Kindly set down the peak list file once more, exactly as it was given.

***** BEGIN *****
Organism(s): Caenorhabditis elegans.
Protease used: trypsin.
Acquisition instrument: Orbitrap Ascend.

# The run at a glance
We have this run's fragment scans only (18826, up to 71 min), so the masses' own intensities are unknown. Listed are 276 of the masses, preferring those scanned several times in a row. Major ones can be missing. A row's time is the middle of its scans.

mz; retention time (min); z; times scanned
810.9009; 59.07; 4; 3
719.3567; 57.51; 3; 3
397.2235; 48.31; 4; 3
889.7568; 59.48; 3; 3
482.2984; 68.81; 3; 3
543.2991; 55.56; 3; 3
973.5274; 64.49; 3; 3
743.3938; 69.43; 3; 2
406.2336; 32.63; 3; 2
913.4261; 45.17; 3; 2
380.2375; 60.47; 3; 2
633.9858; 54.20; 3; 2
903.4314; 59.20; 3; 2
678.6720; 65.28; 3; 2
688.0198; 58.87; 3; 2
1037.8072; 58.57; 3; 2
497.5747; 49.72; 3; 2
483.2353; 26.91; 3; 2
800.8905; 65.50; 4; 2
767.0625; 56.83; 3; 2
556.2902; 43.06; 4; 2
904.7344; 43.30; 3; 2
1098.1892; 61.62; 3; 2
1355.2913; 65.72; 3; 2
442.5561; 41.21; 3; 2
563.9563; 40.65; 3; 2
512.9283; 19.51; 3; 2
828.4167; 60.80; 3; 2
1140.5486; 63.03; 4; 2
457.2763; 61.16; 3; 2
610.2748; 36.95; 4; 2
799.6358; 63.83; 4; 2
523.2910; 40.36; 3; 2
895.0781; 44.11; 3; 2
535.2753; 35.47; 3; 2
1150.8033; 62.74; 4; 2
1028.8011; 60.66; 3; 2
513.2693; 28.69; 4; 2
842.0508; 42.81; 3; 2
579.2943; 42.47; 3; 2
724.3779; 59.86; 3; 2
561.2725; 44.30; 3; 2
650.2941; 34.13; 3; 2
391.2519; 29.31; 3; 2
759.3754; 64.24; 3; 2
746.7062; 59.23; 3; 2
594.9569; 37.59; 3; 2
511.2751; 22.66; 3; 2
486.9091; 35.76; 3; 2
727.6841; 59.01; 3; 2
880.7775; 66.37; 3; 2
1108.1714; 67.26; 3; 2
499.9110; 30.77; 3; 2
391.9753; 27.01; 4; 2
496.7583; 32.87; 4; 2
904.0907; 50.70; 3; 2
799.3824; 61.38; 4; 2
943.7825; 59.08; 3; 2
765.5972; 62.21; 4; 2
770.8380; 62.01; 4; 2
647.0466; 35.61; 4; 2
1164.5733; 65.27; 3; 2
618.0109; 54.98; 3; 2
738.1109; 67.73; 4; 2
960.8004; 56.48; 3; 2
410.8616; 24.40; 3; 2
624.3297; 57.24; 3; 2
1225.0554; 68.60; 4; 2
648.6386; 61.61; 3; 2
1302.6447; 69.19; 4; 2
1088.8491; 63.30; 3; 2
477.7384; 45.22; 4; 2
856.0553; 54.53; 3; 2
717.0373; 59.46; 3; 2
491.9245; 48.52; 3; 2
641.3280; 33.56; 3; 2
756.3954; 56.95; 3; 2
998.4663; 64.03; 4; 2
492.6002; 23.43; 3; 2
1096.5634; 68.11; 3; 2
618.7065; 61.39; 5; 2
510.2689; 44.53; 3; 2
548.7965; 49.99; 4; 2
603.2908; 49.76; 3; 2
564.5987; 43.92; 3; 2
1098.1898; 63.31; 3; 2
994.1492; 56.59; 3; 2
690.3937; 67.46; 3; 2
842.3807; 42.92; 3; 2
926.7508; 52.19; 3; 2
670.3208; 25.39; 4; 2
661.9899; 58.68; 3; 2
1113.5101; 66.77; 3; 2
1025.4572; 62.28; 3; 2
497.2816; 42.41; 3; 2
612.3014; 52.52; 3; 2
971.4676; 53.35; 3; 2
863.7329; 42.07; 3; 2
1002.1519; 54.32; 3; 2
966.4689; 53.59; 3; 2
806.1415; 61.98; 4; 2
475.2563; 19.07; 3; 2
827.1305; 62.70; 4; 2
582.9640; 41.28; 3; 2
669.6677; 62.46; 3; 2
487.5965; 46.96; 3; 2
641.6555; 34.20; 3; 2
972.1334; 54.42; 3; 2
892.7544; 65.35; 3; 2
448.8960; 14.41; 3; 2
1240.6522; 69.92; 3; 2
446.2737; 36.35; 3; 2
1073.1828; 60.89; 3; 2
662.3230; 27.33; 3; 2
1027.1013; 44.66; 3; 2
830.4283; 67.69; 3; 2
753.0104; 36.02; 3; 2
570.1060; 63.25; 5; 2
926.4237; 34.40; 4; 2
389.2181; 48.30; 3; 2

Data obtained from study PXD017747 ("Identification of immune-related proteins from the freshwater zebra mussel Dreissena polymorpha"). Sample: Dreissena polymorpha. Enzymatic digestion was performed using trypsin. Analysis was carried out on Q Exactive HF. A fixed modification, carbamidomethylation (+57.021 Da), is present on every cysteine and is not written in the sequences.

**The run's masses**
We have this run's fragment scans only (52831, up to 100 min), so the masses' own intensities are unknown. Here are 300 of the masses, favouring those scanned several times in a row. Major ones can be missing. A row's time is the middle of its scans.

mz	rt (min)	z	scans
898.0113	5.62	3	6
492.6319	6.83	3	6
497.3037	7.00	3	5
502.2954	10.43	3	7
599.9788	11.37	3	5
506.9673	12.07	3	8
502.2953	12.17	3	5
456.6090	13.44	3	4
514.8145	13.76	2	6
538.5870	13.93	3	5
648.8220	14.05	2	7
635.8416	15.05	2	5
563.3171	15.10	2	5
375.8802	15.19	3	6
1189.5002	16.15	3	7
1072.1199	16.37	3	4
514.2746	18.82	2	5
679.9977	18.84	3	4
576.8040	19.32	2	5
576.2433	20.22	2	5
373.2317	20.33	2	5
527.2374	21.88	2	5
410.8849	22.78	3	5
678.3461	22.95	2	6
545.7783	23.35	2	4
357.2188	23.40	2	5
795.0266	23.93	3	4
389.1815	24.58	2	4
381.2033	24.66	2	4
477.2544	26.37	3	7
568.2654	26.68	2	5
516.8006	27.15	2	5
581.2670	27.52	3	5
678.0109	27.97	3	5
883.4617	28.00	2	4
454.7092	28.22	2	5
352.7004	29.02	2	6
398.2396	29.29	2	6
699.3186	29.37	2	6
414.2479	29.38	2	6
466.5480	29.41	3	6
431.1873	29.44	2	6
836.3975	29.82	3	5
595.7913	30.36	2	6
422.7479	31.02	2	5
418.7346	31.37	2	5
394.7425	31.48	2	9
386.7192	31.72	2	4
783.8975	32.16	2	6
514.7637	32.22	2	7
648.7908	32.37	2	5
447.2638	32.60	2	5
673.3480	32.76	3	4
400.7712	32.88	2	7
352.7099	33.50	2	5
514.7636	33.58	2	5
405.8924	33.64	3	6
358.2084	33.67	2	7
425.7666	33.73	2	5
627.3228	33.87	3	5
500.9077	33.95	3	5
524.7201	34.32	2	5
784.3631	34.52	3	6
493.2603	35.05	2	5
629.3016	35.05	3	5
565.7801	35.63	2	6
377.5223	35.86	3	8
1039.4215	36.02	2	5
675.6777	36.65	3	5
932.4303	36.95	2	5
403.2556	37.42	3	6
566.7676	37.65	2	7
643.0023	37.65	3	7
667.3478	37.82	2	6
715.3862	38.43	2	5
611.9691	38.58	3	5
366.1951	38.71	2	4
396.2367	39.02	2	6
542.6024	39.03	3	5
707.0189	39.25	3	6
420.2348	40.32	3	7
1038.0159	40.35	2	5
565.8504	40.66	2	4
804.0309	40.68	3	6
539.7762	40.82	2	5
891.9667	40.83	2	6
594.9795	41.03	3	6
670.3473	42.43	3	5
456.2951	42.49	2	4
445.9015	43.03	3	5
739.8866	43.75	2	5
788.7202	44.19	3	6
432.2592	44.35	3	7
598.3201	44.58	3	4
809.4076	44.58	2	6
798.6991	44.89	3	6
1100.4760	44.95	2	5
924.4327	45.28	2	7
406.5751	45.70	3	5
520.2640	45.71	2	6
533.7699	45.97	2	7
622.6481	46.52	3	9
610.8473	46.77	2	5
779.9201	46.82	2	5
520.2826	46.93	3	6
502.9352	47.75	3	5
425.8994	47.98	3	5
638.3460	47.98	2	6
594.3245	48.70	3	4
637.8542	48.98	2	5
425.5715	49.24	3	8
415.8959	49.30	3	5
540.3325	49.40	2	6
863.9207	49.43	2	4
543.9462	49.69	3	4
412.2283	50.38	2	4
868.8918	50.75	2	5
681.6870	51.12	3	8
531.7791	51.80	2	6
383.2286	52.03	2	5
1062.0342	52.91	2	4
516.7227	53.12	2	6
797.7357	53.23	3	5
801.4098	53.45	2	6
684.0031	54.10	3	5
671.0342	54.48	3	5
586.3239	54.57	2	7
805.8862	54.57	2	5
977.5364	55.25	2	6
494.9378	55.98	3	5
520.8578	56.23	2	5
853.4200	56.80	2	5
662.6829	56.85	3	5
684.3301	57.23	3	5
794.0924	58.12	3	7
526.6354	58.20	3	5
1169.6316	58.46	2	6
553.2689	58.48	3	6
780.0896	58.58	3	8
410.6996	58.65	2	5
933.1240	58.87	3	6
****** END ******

Organism(s): Caenorhabditis elegans.
Protease used: trypsin.
Acquisition instrument: Orbitrap Ascend.

# The run at a glance
We have this run's fragment scans only (18826, up to 71 min), so the masses' own intensities are unknown. Listed are 276 of the masses, preferring those scanned several times in a row. Major ones can be missing. A row's time is the middle of its scans.

mz; retention time (min); z; times scanned
810.9009; 59.07; 4; 3
719.3567; 57.51; 3; 3
397.2235; 48.31; 4; 3
889.7568; 59.48; 3; 3
482.2984; 68.81; 3; 3
543.2991; 55.56; 3; 3
973.5274; 64.49; 3; 3
743.3938; 69.43; 3; 2
406.2336; 32.63; 3; 2
913.4261; 45.17; 3; 2
380.2375; 60.47; 3; 2
633.9858; 54.20; 3; 2
903.4314; 59.20; 3; 2
678.6720; 65.28; 3; 2
688.0198; 58.87; 3; 2
1037.8072; 58.57; 3; 2
497.5747; 49.72; 3; 2
483.2353; 26.91; 3; 2
800.8905; 65.50; 4; 2
767.0625; 56.83; 3; 2
556.2902; 43.06; 4; 2
904.7344; 43.30; 3; 2
1098.1892; 61.62; 3; 2
1355.2913; 65.72; 3; 2
442.5561; 41.21; 3; 2
563.9563; 40.65; 3; 2
512.9283; 19.51; 3; 2
828.4167; 60.80; 3; 2
1140.5486; 63.03; 4; 2
457.2763; 61.16; 3; 2
610.2748; 36.95; 4; 2
799.6358; 63.83; 4; 2
523.2910; 40.36; 3; 2
895.0781; 44.11; 3; 2
535.2753; 35.47; 3; 2
1150.8033; 62.74; 4; 2
1028.8011; 60.66; 3; 2
513.2693; 28.69; 4; 2
842.0508; 42.81; 3; 2
579.2943; 42.47; 3; 2
724.3779; 59.86; 3; 2
561.2725; 44.30; 3; 2
650.2941; 34.13; 3; 2
391.2519; 29.31; 3; 2
759.3754; 64.24; 3; 2
746.7062; 59.23; 3; 2
594.9569; 37.59; 3; 2
511.2751; 22.66; 3; 2
486.9091; 35.76; 3; 2
727.6841; 59.01; 3; 2
880.7775; 66.37; 3; 2
1108.1714; 67.26; 3; 2
499.9110; 30.77; 3; 2
391.9753; 27.01; 4; 2
496.7583; 32.87; 4; 2
904.0907; 50.70; 3; 2
799.3824; 61.38; 4; 2
943.7825; 59.08; 3; 2
765.5972; 62.21; 4; 2
770.8380; 62.01; 4; 2
647.0466; 35.61; 4; 2
1164.5733; 65.27; 3; 2
618.0109; 54.98; 3; 2
738.1109; 67.73; 4; 2
960.8004; 56.48; 3; 2
410.8616; 24.40; 3; 2
624.3297; 57.24; 3; 2
1225.0554; 68.60; 4; 2
648.6386; 61.61; 3; 2
1302.6447; 69.19; 4; 2
1088.8491; 63.30; 3; 2
477.7384; 45.22; 4; 2
856.0553; 54.53; 3; 2
717.0373; 59.46; 3; 2
491.9245; 48.52; 3; 2
641.3280; 33.56; 3; 2
756.3954; 56.95; 3; 2
998.4663; 64.03; 4; 2
492.6002; 23.43; 3; 2
1096.5634; 68.11; 3; 2
618.7065; 61.39; 5; 2
510.2689; 44.53; 3; 2
548.7965; 49.99; 4; 2
603.2908; 49.76; 3; 2
564.5987; 43.92; 3; 2
1098.1898; 63.31; 3; 2
994.1492; 56.59; 3; 2
690.3937; 67.46; 3; 2
842.3807; 42.92; 3; 2
926.7508; 52.19; 3; 2
670.3208; 25.39; 4; 2
661.9899; 58.68; 3; 2
1113.5101; 66.77; 3; 2
1025.4572; 62.28; 3; 2
497.2816; 42.41; 3; 2
612.3014; 52.52; 3; 2
971.4676; 53.35; 3; 2
863.7329; 42.07; 3; 2
1002.1519; 54.32; 3; 2
966.4689; 53.59; 3; 2
806.1415; 61.98; 4; 2
475.2563; 19.07; 3; 2
827.1305; 62.70; 4; 2
582.9640; 41.28; 3; 2
669.6677; 62.46; 3; 2
487.5965; 46.96; 3; 2
641.6555; 34.20; 3; 2
972.1334; 54.42; 3; 2
892.7544; 65.35; 3; 2
448.8960; 14.41; 3; 2
1240.6522; 69.92; 3; 2
446.2737; 36.35; 3; 2
1073.1828; 60.89; 3; 2
662.3230; 27.33; 3; 2
1027.1013; 44.66; 3; 2
830.4283; 67.69; 3; 2
753.0104; 36.02; 3; 2
570.1060; 63.25; 5; 2
926.4237; 34.40; 4; 2
389.2181; 48.30; 3; 2

Data obtained from study PXD017747 ("Identification of immune-related proteins from the freshwater zebra mussel Dreissena polymorpha"). Sample: Dreissena polymorpha. Enzymatic digestion was performed using trypsin. Analysis was carried out on Q Exactive HF. A fixed modification, carbamidomethylation (+57.021 Da), is present on every cysteine and is not written in the sequences.

**The run's masses**
We have this run's fragment scans only (52831, up to 100 min), so the masses' own intensities are unknown. Here are 300 of the masses, favouring those scanned several times in a row. Major ones can be missing. A row's time is the middle of its scans.

mz	rt (min)	z	scans
898.0113	5.62	3	6
492.6319	6.83	3	6
497.3037	7.00	3	5
502.2954	10.43	3	7
599.9788	11.37	3	5
506.9673	12.07	3	8
502.2953	12.17	3	5
456.6090	13.44	3	4
514.8145	13.76	2	6
538.5870	13.93	3	5
648.8220	14.05	2	7
635.8416	15.05	2	5
563.3171	15.10	2	5
375.8802	15.19	3	6
1189.5002	16.15	3	7
1072.1199	16.37	3	4
514.2746	18.82	2	5
679.9977	18.84	3	4
576.8040	19.32	2	5
576.2433	20.22	2	5
373.2317	20.33	2	5
527.2374	21.88	2	5
410.8849	22.78	3	5
678.3461	22.95	2	6
545.7783	23.35	2	4
357.2188	23.40	2	5
795.0266	23.93	3	4
389.1815	24.58	2	4
381.2033	24.66	2	4
477.2544	26.37	3	7
568.2654	26.68	2	5
516.8006	27.15	2	5
581.2670	27.52	3	5
678.0109	27.97	3	5
883.4617	28.00	2	4
454.7092	28.22	2	5
352.7004	29.02	2	6
398.2396	29.29	2	6
699.3186	29.37	2	6
414.2479	29.38	2	6
466.5480	29.41	3	6
431.1873	29.44	2	6
836.3975	29.82	3	5
595.7913	30.36	2	6
422.7479	31.02	2	5
418.7346	31.37	2	5
394.7425	31.48	2	9
386.7192	31.72	2	4
783.8975	32.16	2	6
514.7637	32.22	2	7
648.7908	32.37	2	5
447.2638	32.60	2	5
673.3480	32.76	3	4
400.7712	32.88	2	7
352.7099	33.50	2	5
514.7636	33.58	2	5
405.8924	33.64	3	6
358.2084	33.67	2	7
425.7666	33.73	2	5
627.3228	33.87	3	5
500.9077	33.95	3	5
524.7201	34.32	2	5
784.3631	34.52	3	6
493.2603	35.05	2	5
629.3016	35.05	3	5
565.7801	35.63	2	6
377.5223	35.86	3	8
1039.4215	36.02	2	5
675.6777	36.65	3	5
932.4303	36.95	2	5
403.2556	37.42	3	6
566.7676	37.65	2	7
643.0023	37.65	3	7
667.3478	37.82	2	6
715.3862	38.43	2	5
611.9691	38.58	3	5
366.1951	38.71	2	4
396.2367	39.02	2	6
542.6024	39.03	3	5
707.0189	39.25	3	6
420.2348	40.32	3	7
1038.0159	40.35	2	5
565.8504	40.66	2	4
804.0309	40.68	3	6
539.7762	40.82	2	5
891.9667	40.83	2	6
594.9795	41.03	3	6
670.3473	42.43	3	5
456.2951	42.49	2	4
445.9015	43.03	3	5
739.8866	43.75	2	5
788.7202	44.19	3	6
432.2592	44.35	3	7
598.3201	44.58	3	4
809.4076	44.58	2	6
798.6991	44.89	3	6
1100.4760	44.95	2	5
924.4327	45.28	2	7
406.5751	45.70	3	5
520.2640	45.71	2	6
533.7699	45.97	2	7
622.6481	46.52	3	9
610.8473	46.77	2	5
779.9201	46.82	2	5
520.2826	46.93	3	6
502.9352	47.75	3	5
425.8994	47.98	3	5
638.3460	47.98	2	6
594.3245	48.70	3	4
637.8542	48.98	2	5
425.5715	49.24	3	8
415.8959	49.30	3	5
540.3325	49.40	2	6
863.9207	49.43	2	4
543.9462	49.69	3	4
412.2283	50.38	2	4
868.8918	50.75	2	5
681.6870	51.12	3	8
531.7791	51.80	2	6
383.2286	52.03	2	5
1062.0342	52.91	2	4
516.7227	53.12	2	6
797.7357	53.23	3	5
801.4098	53.45	2	6
684.0031	54.10	3	5
671.0342	54.48	3	5
586.3239	54.57	2	7
805.8862	54.57	2	5
977.5364	55.25	2	6
494.9378	55.98	3	5
520.8578	56.23	2	5
853.4200	56.80	2	5
662.6829	56.85	3	5
684.3301	57.23	3	5
794.0924	58.12	3	7
526.6354	58.20	3	5
1169.6316	58.46	2	6
553.2689	58.48	3	6
780.0896	58.58	3	8
410.6996	58.65	2	5
933.1240	58.87	3	6